NEW YORK , Wednesday—I went to my office yesterday morning, spent two hours there and then discovered that I was actually through with my work, so home I went to labor in my Christmas closet. I find that trying to follow directions not to waste string or paper, and never to open a package when once it is tied up, takes a good deal more thought than I usually give to Christmas preparations!
I was sorry that the President had such a short stay in Warm Springs, Ga., but I think the change was good for him. He told me they had a wonderful dinner at the Foundation on Saturday night, and he had a good sleep in his cottage.
For once, he left his dog, Fala, behind. I imagine he thought they are apt to get ticks in the South, and that the trip was not going to be long enough to warrant so much time spent on the train for a little dog. However, left behind, Fala was a very pathetic and lonely object. He deigned to spend his nights in my room and woke me up in the mornings by pawing the side of my bed and by little yaps to attract my attention. When the President came in, Fala nearly wagged his tail off.
A few people came to lunch yesterday, and I had one or two appointments. Late in the afternoon, I came over to New York City. Today I have a number of appointments and I am going to the Sale for the Blind at 37th Street and Fifth Avenue at noon, then to the Immigrants' Conference, and to the Henry Street Nurses meeting at four-thirty. I am not yet quite sure that I can manage to get to the Dorothy Maynor concert for the benefit of the Women's Trade Union League tonight, but I certainly shall make an effort to be there for a little while.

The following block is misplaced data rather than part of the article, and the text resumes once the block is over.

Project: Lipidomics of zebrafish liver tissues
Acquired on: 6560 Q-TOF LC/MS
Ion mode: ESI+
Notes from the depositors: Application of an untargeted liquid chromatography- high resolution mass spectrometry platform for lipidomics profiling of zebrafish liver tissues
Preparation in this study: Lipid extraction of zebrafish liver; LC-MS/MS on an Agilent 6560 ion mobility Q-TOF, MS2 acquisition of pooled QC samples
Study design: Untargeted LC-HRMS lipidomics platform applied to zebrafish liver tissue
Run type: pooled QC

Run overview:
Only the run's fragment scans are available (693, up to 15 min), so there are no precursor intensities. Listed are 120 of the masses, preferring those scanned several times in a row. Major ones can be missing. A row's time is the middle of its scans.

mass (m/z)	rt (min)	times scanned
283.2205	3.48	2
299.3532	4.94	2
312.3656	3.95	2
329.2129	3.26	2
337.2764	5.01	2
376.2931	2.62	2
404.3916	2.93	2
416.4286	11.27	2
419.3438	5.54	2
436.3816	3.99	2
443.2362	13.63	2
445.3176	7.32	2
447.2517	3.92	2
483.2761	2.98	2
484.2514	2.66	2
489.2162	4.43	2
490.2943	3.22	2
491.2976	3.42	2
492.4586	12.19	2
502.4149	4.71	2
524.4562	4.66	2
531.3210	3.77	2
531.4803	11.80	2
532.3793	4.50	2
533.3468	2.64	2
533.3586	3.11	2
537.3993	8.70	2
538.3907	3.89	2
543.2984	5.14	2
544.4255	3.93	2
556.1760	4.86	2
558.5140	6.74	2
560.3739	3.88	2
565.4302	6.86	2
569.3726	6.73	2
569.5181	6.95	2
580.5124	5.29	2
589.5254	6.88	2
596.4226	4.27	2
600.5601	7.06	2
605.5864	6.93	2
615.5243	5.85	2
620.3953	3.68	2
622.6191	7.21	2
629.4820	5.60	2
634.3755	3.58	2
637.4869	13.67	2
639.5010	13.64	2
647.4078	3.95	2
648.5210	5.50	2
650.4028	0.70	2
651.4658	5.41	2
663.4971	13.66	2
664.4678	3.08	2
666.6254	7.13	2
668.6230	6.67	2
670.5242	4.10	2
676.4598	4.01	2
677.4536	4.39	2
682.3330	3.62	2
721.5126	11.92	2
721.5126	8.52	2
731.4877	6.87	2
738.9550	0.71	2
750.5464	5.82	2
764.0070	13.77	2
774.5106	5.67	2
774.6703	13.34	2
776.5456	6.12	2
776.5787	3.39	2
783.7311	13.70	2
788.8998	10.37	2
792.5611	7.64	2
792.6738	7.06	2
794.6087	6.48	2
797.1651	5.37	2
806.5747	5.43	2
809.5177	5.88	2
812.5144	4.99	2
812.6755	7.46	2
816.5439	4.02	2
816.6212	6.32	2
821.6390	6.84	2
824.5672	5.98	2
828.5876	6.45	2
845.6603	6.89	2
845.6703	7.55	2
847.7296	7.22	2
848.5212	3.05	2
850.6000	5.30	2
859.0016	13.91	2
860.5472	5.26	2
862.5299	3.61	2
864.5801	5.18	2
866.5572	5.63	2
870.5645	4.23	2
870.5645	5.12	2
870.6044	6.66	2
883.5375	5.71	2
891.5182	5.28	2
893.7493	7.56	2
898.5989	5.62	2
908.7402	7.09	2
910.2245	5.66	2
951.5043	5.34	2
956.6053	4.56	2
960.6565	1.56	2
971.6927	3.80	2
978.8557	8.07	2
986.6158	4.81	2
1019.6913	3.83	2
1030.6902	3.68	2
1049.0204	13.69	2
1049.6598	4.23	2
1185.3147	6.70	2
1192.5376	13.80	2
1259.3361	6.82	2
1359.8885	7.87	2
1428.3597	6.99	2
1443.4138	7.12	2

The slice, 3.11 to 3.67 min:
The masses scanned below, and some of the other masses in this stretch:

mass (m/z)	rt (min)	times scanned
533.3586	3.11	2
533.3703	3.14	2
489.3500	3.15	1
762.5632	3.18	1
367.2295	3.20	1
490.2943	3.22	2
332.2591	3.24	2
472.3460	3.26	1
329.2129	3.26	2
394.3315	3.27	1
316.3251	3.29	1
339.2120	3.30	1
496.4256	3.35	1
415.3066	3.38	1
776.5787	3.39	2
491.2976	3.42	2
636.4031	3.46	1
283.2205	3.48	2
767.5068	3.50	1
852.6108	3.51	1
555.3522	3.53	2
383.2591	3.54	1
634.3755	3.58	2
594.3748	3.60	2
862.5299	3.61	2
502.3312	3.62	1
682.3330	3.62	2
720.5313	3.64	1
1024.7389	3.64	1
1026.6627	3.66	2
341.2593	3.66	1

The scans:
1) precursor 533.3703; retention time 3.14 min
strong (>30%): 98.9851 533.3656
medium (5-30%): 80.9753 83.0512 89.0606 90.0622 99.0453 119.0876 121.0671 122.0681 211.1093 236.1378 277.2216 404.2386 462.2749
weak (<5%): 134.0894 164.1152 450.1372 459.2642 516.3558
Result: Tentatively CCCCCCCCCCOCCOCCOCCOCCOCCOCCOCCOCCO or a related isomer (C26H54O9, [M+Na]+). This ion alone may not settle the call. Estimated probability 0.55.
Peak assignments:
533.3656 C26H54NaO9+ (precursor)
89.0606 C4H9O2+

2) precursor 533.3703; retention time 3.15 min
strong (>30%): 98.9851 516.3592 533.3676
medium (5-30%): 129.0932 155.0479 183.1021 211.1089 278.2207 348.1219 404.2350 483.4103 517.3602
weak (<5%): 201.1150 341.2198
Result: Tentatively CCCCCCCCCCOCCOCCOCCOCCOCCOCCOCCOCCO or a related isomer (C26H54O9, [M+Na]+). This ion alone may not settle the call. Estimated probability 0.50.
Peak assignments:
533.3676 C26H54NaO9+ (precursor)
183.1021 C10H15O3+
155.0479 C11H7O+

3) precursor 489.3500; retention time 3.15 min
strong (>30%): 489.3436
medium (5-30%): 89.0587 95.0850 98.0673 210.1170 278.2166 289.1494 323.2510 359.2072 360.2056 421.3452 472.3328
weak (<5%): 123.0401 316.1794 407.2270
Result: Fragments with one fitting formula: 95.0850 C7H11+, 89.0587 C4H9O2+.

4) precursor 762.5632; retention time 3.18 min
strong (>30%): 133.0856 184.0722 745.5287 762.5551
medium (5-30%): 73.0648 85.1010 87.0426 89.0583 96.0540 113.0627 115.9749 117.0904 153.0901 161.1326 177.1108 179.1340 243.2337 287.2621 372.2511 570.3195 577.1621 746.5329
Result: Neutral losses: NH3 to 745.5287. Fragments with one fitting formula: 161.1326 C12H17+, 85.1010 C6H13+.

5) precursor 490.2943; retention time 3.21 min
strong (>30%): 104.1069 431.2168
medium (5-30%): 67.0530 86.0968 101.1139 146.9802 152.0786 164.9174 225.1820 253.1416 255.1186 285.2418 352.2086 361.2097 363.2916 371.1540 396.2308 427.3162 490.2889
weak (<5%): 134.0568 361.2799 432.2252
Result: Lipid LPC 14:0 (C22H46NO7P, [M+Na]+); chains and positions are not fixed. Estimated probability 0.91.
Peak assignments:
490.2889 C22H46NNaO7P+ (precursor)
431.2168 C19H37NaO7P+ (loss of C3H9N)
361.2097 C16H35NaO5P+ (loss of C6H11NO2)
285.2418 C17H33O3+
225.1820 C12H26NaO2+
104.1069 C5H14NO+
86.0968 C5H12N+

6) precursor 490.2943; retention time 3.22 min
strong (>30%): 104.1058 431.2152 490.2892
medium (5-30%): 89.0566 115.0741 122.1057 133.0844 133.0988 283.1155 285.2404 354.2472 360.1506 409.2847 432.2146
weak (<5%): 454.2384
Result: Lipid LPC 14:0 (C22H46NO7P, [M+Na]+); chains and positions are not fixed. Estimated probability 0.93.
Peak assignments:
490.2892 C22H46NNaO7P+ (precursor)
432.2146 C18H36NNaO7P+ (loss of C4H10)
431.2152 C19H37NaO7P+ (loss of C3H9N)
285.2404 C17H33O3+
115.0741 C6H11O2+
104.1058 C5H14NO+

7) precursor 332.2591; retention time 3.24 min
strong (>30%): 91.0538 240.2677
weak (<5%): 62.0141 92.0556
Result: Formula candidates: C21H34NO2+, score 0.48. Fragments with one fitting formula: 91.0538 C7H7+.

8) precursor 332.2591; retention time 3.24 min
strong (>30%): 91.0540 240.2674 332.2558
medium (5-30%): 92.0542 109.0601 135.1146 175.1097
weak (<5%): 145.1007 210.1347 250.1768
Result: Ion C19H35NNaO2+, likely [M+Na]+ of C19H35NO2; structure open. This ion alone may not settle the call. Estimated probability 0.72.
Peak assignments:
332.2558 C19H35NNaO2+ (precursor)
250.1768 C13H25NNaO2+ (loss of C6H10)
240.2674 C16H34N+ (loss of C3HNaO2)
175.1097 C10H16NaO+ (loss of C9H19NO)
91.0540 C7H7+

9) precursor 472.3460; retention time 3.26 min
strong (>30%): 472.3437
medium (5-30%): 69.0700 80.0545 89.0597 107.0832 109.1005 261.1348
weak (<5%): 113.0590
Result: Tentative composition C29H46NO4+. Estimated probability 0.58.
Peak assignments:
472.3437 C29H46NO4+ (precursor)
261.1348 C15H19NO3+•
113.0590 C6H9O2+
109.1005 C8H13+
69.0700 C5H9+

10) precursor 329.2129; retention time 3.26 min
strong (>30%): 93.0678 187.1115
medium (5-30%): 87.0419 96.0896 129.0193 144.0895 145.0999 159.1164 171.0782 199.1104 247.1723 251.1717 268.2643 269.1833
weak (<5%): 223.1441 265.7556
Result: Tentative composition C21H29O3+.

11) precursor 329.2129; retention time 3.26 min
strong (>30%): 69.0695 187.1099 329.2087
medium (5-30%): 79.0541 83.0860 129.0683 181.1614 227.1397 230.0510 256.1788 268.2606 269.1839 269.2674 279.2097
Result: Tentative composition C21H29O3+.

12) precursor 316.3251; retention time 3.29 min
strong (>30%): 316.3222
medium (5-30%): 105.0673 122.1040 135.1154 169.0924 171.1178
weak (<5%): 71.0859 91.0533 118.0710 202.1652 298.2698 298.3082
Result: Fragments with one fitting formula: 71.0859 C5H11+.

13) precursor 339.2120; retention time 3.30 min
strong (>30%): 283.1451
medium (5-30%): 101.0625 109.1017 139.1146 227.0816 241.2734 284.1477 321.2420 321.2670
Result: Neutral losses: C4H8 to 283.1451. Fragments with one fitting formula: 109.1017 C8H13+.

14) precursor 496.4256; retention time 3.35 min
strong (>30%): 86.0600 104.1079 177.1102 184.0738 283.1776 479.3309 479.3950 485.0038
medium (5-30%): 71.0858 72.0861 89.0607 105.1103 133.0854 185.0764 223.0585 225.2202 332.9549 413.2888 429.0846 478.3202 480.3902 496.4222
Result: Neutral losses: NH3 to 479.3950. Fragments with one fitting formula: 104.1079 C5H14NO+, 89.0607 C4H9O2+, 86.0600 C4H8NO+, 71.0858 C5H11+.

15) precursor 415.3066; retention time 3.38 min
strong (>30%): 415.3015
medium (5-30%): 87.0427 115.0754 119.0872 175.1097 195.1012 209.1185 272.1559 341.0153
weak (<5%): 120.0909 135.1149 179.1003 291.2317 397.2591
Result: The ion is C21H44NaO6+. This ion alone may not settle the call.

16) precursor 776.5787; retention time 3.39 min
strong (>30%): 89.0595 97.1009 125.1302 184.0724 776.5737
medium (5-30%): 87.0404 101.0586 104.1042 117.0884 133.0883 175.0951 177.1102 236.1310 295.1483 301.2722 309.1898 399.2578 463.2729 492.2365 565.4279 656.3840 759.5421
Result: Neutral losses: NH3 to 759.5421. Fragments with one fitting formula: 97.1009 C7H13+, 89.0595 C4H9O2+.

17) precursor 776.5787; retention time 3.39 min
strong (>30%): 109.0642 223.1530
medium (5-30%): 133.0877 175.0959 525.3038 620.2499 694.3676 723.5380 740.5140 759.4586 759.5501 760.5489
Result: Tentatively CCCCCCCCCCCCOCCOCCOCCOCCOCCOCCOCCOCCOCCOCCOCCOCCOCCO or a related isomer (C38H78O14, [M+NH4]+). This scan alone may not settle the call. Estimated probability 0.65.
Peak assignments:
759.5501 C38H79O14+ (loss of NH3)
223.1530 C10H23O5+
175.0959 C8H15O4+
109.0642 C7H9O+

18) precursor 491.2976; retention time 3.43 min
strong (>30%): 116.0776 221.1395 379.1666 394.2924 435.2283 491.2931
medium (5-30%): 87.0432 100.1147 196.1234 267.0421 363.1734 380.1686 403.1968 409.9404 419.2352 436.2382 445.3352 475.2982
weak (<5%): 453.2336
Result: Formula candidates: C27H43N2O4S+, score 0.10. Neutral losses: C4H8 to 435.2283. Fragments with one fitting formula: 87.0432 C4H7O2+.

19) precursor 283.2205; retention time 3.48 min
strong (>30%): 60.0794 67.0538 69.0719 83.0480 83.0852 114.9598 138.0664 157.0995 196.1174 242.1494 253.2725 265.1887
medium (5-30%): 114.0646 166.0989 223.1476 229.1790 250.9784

I have had so much enthusiasm over the suggestion that a Woman's Land Army might be needed. I know there are a great many women and young people who would welcome preparing for some definite thing. It is not in the province, of course, of the Office of Civilian Defense actually to carry out a program, but we hope before long to be able to suggest ways in which people can fit themselves to do whatever emergency work may be required in their communities when the summer comes.
There will be parts of the country where it will be possible to provide paid workers for farmers who need help. Wherever that is possible, it should be done. Volunteers may be needed in various specific ways, but they will be of value only if they have trained and disciplined themselves to stand outdoor work.
(COPYRIGHT, 1941, BY UNITED FEATURE SYNDICATE, INC.)
About this document
My Day by Eleanor Roosevelt, December 4,1941
Digital edition created by The Eleanor Roosevelt Papers Project The George Washington University 312 Academic Building 2100 Foxhall Road, NW Washington, DC 20007
- Brick, Christopher (Editor)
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